It's no different then Steam ... except they wanna use your real name for some stupid reason (possibly related to their recent deal with Facebook).
    ronya wrote: »
    shryke wrote: »
    The problem is you have some strange idea about why this was implemented.

    This wasn't about forum moderation. It was about Blizzard (or more likely Activision) importing social networking into Blizzard products.

    Blizzard sold it as a method to improve forum moderation:
    The official forums have always been a great place to discuss the latest info on our games, offer ideas and suggestions, and share experiences with other players — however, the forums have also earned a reputation as a place where flame wars, trolling, and other unpleasantness run wild. Removing the veil of anonymity typical to online dialogue will contribute to a more positive forum environment, promote constructive conversations, and connect the Blizzard community in ways they haven’t been connected before.

    It's likely that Blizzard's underlying motive was, yes, importing and eventually monetizing social networking, but we should at least engage with Blizzard's claimed motive in good faith.

    Why when it's obvious from the previous use of RealID that it's for a completely different purpose?

    shryke on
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    LoklarLoklar Registered User regular
    edited July 2010
    ronya wrote: »
    Okay, I'll make it simpler for you. How do you know that the resulting prevailing social pressures from non-anonymity will be non-bigots pressuring bigots to shut up rather than vice versa?

    This is so weird. It seems obvious doesn't it?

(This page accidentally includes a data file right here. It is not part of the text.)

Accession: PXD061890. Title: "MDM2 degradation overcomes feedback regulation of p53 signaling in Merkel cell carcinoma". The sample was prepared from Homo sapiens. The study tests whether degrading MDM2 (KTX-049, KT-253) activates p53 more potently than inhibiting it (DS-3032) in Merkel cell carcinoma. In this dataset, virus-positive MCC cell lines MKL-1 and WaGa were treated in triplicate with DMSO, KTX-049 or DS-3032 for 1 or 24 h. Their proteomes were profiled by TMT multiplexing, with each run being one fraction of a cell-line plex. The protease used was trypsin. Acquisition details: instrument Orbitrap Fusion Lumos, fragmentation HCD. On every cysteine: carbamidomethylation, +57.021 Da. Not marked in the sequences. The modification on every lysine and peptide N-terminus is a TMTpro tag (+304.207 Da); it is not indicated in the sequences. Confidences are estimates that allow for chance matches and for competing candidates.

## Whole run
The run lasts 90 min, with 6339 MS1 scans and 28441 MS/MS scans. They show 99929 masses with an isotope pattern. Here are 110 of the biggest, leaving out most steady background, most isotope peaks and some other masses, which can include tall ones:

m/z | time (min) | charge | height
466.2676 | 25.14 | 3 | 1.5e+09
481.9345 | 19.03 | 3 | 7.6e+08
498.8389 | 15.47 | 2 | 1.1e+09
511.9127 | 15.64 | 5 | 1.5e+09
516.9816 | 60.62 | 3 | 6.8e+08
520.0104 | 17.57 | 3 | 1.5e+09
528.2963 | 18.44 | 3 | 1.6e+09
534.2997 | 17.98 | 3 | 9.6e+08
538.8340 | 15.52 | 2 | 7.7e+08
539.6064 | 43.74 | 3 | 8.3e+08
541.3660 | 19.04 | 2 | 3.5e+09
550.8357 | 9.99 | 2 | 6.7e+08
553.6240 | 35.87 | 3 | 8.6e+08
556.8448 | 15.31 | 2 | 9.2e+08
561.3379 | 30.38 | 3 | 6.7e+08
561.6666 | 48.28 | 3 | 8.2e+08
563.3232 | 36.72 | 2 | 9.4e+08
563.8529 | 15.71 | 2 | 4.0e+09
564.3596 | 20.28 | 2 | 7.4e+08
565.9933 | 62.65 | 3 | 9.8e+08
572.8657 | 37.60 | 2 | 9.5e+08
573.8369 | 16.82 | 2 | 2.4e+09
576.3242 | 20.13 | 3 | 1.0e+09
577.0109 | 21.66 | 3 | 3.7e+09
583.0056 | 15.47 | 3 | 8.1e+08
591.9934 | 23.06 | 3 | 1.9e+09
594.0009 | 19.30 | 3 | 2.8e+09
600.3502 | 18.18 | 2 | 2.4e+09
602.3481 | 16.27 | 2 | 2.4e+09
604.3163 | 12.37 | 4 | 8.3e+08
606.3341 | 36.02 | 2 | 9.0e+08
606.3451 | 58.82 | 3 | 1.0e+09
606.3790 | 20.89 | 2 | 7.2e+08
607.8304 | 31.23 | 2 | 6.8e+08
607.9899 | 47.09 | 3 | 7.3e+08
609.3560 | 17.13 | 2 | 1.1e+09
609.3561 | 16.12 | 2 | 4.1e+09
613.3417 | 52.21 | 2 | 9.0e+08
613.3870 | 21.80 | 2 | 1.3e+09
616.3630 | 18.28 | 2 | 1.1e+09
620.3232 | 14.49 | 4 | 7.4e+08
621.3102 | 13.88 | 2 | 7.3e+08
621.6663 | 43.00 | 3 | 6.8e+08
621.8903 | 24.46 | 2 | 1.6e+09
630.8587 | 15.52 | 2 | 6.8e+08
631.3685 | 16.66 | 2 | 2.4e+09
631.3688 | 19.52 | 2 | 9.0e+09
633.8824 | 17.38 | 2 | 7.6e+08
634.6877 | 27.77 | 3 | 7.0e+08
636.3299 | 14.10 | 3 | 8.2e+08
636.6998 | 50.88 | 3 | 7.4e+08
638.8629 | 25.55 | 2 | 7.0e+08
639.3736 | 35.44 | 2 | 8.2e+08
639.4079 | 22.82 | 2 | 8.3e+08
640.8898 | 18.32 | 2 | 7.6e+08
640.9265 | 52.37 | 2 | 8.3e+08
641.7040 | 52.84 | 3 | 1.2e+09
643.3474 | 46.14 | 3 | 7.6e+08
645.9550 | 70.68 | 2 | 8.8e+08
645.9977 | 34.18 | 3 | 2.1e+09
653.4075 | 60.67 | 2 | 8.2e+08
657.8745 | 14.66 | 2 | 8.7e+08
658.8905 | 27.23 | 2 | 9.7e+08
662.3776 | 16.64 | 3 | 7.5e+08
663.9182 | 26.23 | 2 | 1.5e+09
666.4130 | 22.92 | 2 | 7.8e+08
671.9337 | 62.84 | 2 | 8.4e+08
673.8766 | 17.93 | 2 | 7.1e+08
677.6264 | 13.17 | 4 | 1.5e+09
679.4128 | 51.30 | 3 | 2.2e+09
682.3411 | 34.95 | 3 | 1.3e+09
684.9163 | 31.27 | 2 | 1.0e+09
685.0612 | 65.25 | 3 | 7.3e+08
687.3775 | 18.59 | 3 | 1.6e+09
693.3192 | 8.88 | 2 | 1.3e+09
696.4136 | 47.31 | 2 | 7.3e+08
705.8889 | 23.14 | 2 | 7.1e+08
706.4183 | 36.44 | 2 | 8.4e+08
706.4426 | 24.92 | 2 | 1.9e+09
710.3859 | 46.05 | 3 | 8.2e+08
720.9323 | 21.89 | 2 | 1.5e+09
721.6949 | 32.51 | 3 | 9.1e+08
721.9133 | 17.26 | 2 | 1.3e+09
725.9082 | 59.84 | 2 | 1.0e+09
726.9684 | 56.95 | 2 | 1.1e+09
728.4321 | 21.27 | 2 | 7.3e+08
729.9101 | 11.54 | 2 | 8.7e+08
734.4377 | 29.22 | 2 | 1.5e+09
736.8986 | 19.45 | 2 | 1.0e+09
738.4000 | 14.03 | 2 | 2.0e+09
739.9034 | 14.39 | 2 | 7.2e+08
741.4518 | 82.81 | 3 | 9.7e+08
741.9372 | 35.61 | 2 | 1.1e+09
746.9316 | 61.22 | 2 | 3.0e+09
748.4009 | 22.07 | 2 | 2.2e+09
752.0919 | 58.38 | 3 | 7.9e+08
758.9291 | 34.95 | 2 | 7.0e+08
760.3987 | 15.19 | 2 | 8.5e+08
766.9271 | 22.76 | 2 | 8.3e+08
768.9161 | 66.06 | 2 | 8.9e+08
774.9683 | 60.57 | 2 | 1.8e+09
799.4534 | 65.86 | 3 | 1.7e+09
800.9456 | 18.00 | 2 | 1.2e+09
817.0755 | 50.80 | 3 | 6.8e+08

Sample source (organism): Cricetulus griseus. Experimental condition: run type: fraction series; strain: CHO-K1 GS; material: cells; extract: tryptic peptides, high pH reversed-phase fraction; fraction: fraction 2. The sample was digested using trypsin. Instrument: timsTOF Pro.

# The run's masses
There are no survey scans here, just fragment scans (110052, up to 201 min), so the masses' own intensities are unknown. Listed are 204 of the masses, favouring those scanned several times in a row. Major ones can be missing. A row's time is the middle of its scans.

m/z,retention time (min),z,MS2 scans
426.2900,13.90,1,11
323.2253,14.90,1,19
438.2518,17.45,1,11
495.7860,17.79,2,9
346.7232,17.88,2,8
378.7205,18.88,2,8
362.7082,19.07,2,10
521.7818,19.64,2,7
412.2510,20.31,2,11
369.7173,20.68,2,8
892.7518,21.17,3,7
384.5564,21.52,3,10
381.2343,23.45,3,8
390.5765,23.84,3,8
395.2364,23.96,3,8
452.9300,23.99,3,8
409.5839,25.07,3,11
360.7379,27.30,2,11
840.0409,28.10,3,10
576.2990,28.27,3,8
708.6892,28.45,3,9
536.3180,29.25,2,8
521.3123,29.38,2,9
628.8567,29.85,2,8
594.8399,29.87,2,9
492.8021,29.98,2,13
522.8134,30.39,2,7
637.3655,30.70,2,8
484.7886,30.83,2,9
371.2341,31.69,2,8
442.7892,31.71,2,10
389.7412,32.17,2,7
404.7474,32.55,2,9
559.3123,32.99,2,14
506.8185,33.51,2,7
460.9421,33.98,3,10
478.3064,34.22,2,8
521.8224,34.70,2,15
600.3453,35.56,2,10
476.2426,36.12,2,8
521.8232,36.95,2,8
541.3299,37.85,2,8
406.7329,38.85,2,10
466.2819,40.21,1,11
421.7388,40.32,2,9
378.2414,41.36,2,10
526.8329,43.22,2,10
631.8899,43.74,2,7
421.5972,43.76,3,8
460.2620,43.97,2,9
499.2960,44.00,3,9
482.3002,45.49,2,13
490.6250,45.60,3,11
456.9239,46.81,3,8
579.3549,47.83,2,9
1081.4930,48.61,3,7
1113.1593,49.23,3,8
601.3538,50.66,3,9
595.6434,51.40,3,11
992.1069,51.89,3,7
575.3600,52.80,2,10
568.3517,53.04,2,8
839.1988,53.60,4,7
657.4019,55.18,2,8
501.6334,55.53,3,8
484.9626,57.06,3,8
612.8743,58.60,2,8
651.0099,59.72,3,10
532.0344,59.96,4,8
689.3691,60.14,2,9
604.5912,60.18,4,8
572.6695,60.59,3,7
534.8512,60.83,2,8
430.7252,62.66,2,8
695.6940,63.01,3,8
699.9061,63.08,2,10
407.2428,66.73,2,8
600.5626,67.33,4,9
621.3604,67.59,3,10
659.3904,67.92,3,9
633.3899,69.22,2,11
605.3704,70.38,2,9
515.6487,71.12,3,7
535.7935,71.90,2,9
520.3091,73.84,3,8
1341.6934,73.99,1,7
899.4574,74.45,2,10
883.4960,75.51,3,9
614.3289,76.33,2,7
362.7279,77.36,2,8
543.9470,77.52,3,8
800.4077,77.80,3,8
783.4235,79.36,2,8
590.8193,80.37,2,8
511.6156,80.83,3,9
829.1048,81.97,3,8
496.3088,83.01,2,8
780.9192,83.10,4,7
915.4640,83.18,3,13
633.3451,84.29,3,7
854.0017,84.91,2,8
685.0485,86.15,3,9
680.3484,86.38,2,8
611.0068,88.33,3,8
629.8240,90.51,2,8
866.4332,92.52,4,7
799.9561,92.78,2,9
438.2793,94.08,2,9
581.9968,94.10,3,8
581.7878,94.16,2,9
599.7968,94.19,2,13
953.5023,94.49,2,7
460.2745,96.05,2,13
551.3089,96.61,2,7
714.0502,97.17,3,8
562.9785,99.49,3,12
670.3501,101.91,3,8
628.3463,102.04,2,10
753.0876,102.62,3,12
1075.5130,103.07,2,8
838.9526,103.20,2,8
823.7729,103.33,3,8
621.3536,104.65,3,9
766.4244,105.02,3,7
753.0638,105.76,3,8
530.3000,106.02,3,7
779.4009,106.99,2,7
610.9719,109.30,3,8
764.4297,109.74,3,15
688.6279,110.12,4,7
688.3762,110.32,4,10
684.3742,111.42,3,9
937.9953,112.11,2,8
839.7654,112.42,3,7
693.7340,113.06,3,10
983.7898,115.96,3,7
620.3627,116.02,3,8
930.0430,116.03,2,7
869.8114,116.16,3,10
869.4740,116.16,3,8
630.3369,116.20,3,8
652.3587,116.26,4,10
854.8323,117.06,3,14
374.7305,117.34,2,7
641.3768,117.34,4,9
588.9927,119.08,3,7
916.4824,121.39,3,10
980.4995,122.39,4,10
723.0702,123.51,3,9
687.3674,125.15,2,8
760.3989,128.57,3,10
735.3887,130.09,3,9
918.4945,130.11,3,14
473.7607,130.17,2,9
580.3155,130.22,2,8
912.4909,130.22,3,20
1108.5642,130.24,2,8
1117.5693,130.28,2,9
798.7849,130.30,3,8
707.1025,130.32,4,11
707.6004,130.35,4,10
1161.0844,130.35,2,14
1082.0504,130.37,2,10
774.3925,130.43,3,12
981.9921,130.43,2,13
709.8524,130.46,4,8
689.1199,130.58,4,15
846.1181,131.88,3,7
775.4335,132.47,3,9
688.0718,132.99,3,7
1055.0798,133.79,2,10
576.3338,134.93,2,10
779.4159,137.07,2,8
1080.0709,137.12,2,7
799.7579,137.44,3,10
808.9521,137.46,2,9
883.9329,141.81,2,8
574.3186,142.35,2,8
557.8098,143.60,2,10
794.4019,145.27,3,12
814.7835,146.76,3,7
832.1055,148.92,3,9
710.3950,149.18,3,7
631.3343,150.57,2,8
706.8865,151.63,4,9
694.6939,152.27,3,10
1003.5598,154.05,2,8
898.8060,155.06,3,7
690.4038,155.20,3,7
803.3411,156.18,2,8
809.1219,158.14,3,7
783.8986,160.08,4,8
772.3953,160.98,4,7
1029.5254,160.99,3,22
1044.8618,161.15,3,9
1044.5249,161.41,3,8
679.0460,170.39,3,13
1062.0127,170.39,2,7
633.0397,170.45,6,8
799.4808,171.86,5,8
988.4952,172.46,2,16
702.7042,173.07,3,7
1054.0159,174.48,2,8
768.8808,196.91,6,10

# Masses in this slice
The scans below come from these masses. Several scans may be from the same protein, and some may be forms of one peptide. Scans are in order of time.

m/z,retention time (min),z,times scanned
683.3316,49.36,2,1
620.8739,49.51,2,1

If someone wouldn't say something in real life, but would say it anonymously... well take away their anonymity and they'll probably stop saying it.

    Loklar on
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    DrezDrez Registered User regular
    edited July 2010
    The Cat wrote: »
    shryke wrote: »
    The problem is you have some strange idea about why this was implemented.

    This wasn't about forum moderation. It was about Blizzard (or more likely Activision) importing social networking into Blizzard products.

    Which is also stupid. If I played WoW, I wouldn't want it bugging my other friends to pick up my habit. I actually really hate that obsessive cross-linking thing people are doing with social networks. Do these people not compartmentalise their lives at all?

    Thank you. I think it's ridiculous. I love Facebook, and I don't hide the fact that I'm a gamer, but I also don't need to spew all my gaming shit all over Facebook either.

    It's like the Penny Arcade comic about Live Anywhere:
    215547119_n8Q6A-L-2.jpg

    Hell, one of my female friends today posted about getting sand in her high heels while having sex on the beach. She has over 800 friends. I'm no conservative, but what the fuck. I don't get why people need to inform everyone on Facebook every single thing they are doing. I've even seen this annoying "checked in" thing pop up lately, where people automatically (I think) check into certain bars/hotels/whatever with their Android phone. That's just bizarre to me. I'd rather not even have a phone.

    Drez on
    Switch: SW-7690-2320-9238Steam/PSN/Xbox: Drezdar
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    shrykeshryke Member of the Beast Registered User regular
    edited July 2010
    Again, there are actual sane uses for shit like this. Like with Steam.

    Just, you know, not with people's real names.


    Drez wrote: »